Use This CNA Resume Example for Success

A CNA resume needs to meet certain criteria to get you hired. Here are tips you should follow to make your own certified nurse assistant resume stand out.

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Resume Example
Resume Example

CNA Resume Example

A CNA, which stands for Certified Nursing Assistant, is a part of the healthcare field focused largely on patient care. If you’re interested in moving into healthcare in general, becoming a CNA can be a great step toward working in other positions. However, you need to convince a hiring manager to hire you. Here’s what you should put in a professional resume to ensure that a recruiter picks you out of all the applications.

What Is a CNA Resume?

A CNA resume is simply a resume for a Certified Nursing Assistant. CNAs are typically considered entry-level nursing staff, and are usually the most entry-level healthcare workers in a given facility or hospital. When you work as a CNA, you’re typically providing basic care, helping with certain non-medical elements of a person’s wellbeing.

The Important Elements of a CNA Resume

Exactly how your CNA resume is set up will depend on your resume format. You can read the resume formats page on the ResumeHelp website to learn more and determine which format is right for you. The headings on your resume will typically stay the same regardless of the format you’re using.
Contact information
The first section is your header containing your contact information. A header helps introduce you for a CNA job. It includes your full name, phone number, email address and any job networking oinks such as LinkedIn. Resume templates can offer you some design elements to feature the resume header.
Resume objective or summary
This section is your resume objective or resume summary. A resume objective highlights your absolute best skills and talents as a certified nursing assistant. It helps you in a job search because it shows a hiring manager why they should hire you by looking at just a single paragraph.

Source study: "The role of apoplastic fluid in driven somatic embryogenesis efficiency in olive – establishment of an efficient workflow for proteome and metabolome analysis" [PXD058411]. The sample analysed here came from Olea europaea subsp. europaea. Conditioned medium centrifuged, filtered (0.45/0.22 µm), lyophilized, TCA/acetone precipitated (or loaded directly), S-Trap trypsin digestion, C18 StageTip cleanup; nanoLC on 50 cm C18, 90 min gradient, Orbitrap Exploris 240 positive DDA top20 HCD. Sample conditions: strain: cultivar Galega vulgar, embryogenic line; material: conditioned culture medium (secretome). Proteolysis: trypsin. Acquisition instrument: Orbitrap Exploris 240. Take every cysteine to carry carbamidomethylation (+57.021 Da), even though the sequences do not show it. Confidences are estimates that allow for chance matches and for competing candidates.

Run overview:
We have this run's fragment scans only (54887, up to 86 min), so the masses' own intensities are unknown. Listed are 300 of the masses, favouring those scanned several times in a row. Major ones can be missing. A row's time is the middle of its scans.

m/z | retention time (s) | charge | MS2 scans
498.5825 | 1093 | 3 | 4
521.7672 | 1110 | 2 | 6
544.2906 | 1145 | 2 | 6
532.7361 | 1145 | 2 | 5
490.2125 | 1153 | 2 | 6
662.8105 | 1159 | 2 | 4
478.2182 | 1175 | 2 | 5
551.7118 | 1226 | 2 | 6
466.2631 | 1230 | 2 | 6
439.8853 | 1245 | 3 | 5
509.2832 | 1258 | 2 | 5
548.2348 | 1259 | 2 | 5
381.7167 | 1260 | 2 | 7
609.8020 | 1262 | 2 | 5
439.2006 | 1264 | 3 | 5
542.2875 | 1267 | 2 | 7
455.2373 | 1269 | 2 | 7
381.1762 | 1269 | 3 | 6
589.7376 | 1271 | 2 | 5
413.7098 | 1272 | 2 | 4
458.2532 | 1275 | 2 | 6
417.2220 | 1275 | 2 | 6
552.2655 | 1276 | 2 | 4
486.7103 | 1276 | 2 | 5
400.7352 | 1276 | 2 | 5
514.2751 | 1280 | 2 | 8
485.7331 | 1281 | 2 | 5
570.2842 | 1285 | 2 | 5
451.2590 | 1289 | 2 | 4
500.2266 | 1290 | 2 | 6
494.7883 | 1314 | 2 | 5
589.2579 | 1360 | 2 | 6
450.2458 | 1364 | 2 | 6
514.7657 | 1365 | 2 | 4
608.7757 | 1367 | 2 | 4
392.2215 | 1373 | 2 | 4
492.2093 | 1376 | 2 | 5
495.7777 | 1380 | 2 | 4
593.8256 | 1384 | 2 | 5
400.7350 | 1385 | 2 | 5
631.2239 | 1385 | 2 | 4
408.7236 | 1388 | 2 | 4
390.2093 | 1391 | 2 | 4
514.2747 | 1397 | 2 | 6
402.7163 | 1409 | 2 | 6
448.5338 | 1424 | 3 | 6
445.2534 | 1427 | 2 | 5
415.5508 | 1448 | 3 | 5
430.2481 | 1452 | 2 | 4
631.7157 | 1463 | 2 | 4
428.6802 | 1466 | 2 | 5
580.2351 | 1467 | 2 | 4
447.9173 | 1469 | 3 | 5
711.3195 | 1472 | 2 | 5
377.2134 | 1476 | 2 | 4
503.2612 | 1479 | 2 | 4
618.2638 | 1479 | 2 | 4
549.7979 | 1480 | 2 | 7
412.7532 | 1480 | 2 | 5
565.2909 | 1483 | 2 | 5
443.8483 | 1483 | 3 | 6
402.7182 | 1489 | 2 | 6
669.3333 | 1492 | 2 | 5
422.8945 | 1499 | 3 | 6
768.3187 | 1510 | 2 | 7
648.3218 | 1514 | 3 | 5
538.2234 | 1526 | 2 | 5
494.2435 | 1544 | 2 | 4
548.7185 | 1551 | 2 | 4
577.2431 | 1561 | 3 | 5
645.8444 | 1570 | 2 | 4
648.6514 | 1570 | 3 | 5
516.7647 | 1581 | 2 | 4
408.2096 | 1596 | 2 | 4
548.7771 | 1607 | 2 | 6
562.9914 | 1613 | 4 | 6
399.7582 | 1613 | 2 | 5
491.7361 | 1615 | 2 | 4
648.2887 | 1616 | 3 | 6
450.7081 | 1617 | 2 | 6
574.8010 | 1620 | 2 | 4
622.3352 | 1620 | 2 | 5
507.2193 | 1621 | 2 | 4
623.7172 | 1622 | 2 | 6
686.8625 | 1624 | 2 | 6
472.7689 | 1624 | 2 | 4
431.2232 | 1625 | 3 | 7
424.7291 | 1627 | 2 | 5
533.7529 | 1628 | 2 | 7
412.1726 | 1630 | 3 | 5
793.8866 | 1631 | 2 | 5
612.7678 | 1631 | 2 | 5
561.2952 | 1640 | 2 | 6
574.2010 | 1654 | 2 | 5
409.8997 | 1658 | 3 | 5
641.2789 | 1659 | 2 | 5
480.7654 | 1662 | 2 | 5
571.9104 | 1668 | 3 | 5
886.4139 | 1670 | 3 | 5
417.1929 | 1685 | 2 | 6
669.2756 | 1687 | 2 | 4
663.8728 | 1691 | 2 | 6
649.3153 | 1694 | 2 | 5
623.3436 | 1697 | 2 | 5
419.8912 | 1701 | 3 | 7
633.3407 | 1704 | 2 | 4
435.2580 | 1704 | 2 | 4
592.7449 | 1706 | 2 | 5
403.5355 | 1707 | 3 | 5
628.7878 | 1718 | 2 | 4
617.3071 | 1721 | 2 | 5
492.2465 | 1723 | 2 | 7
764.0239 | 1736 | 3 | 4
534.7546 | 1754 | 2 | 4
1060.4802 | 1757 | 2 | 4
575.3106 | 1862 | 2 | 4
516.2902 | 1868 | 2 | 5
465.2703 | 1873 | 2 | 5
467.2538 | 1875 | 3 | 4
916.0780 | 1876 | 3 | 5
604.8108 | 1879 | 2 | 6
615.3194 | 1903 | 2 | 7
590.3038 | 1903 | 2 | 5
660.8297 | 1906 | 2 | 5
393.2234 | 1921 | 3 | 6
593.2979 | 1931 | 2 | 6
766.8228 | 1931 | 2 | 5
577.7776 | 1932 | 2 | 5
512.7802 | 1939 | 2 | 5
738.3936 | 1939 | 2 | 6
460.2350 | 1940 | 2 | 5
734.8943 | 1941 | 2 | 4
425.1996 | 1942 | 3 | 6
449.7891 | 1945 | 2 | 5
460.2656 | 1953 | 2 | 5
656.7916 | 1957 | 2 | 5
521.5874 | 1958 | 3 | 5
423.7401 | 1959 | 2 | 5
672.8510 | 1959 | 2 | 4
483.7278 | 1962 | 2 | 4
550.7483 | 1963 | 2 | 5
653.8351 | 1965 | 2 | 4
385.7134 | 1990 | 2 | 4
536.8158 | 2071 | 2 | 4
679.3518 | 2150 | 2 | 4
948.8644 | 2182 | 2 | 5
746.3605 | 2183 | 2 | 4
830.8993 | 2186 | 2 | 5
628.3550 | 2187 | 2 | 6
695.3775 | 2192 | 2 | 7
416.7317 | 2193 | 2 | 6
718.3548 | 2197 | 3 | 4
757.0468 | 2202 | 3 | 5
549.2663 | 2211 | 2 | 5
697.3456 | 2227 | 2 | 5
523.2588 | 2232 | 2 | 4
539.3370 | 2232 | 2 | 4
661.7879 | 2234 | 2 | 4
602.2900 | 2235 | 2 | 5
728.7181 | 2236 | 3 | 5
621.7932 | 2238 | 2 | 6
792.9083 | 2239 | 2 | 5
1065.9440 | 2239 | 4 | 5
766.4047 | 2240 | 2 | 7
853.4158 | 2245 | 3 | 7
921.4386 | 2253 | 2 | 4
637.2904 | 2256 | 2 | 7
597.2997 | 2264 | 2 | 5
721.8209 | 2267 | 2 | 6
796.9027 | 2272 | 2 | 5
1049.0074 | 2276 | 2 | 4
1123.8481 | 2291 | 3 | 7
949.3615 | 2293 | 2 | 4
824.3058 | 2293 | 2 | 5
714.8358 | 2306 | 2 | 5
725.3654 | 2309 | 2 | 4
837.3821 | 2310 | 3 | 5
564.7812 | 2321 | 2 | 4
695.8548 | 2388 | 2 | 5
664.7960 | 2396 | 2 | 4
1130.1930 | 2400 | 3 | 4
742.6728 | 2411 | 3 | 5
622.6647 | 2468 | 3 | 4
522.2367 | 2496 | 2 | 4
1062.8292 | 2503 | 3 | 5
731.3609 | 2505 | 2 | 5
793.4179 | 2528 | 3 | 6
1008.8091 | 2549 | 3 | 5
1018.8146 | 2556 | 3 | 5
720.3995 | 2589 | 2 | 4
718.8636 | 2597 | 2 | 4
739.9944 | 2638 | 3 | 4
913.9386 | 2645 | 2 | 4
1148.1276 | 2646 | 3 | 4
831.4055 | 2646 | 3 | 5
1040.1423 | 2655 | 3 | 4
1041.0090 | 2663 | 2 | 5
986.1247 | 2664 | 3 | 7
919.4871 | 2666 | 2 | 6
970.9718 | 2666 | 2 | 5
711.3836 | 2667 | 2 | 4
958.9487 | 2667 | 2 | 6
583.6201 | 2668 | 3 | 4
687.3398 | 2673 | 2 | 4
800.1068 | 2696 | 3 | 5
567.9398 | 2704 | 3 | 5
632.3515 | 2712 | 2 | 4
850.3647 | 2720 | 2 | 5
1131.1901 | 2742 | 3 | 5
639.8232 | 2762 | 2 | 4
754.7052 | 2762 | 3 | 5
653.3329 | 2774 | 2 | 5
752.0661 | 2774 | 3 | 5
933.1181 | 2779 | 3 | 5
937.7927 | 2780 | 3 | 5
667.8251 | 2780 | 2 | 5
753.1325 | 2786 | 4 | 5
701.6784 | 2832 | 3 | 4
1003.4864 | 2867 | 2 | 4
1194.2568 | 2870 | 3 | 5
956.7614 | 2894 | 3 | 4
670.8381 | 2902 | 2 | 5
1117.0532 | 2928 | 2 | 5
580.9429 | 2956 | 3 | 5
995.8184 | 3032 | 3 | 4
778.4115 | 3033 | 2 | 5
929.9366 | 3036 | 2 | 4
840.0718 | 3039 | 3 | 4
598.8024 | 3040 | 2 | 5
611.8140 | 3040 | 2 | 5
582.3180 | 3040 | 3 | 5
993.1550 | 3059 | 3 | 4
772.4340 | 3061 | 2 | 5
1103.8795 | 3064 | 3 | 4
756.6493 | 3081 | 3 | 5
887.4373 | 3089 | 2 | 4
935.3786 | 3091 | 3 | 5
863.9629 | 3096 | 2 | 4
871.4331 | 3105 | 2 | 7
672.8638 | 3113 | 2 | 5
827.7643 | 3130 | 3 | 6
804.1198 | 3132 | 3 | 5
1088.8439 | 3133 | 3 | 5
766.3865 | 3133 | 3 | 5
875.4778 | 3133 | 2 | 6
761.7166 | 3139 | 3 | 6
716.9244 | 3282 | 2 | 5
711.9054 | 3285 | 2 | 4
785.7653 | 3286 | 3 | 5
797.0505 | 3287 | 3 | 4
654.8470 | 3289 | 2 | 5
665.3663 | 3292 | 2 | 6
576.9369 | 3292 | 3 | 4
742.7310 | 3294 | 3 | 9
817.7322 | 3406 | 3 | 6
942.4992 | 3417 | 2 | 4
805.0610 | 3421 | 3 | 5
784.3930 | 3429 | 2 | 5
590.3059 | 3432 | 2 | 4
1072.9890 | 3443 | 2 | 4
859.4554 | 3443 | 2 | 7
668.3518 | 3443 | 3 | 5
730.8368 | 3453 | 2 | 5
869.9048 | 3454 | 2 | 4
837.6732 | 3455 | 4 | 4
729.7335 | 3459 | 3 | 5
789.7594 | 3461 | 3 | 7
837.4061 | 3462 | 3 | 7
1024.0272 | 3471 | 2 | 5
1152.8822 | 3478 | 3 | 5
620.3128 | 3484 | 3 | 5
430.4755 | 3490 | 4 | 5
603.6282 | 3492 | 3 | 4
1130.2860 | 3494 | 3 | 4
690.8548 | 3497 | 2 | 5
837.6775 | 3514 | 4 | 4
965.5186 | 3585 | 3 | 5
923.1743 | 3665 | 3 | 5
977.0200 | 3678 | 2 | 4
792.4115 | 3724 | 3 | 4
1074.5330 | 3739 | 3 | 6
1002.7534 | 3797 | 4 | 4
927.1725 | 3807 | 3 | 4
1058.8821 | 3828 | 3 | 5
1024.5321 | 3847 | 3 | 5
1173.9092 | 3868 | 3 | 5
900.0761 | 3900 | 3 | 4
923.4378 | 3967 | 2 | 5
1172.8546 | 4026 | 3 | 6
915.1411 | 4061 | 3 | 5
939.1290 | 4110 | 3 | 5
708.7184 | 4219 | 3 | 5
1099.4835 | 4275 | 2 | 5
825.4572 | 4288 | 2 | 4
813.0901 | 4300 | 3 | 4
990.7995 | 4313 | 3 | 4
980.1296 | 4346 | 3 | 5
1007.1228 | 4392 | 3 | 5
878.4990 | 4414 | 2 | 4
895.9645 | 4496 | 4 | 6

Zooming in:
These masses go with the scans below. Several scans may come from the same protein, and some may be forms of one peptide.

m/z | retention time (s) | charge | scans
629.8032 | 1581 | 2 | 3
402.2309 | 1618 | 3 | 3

There are many skills that you can include as part of a nursing assistant job. Here are some of the resume skills to consider in the following bullet points:

  • Charting
  • Wheelchair usage and ambulation
  • Medical equipment
  • Medical terminology
  • Medication administration
  • Care competency
  • Basic first aid
  • Basic Life Support (BLS)
  • Advanced Cardiovascular Life Support (ACLS)
  • Blood pressure
  • Patient vital signs
  • Bedpans and linens
  • Talking to family members
  • Patient personal care and activities of daily living
  • Catheter insertion and management
  • Patient conditions
  • Care plans
  • Electronic Medical Records (EMR)
  • Teamwork
  • Communication skills
  • Time management skills
  • General patient well-being

In any certified nursing assistant resume, you should include both soft skills and hard skills. A hiring manager needs to know just as much that you can talk to patients’ families as that you can administer medication effectively. These CNA skills will help you stand out among other candidates in your job search.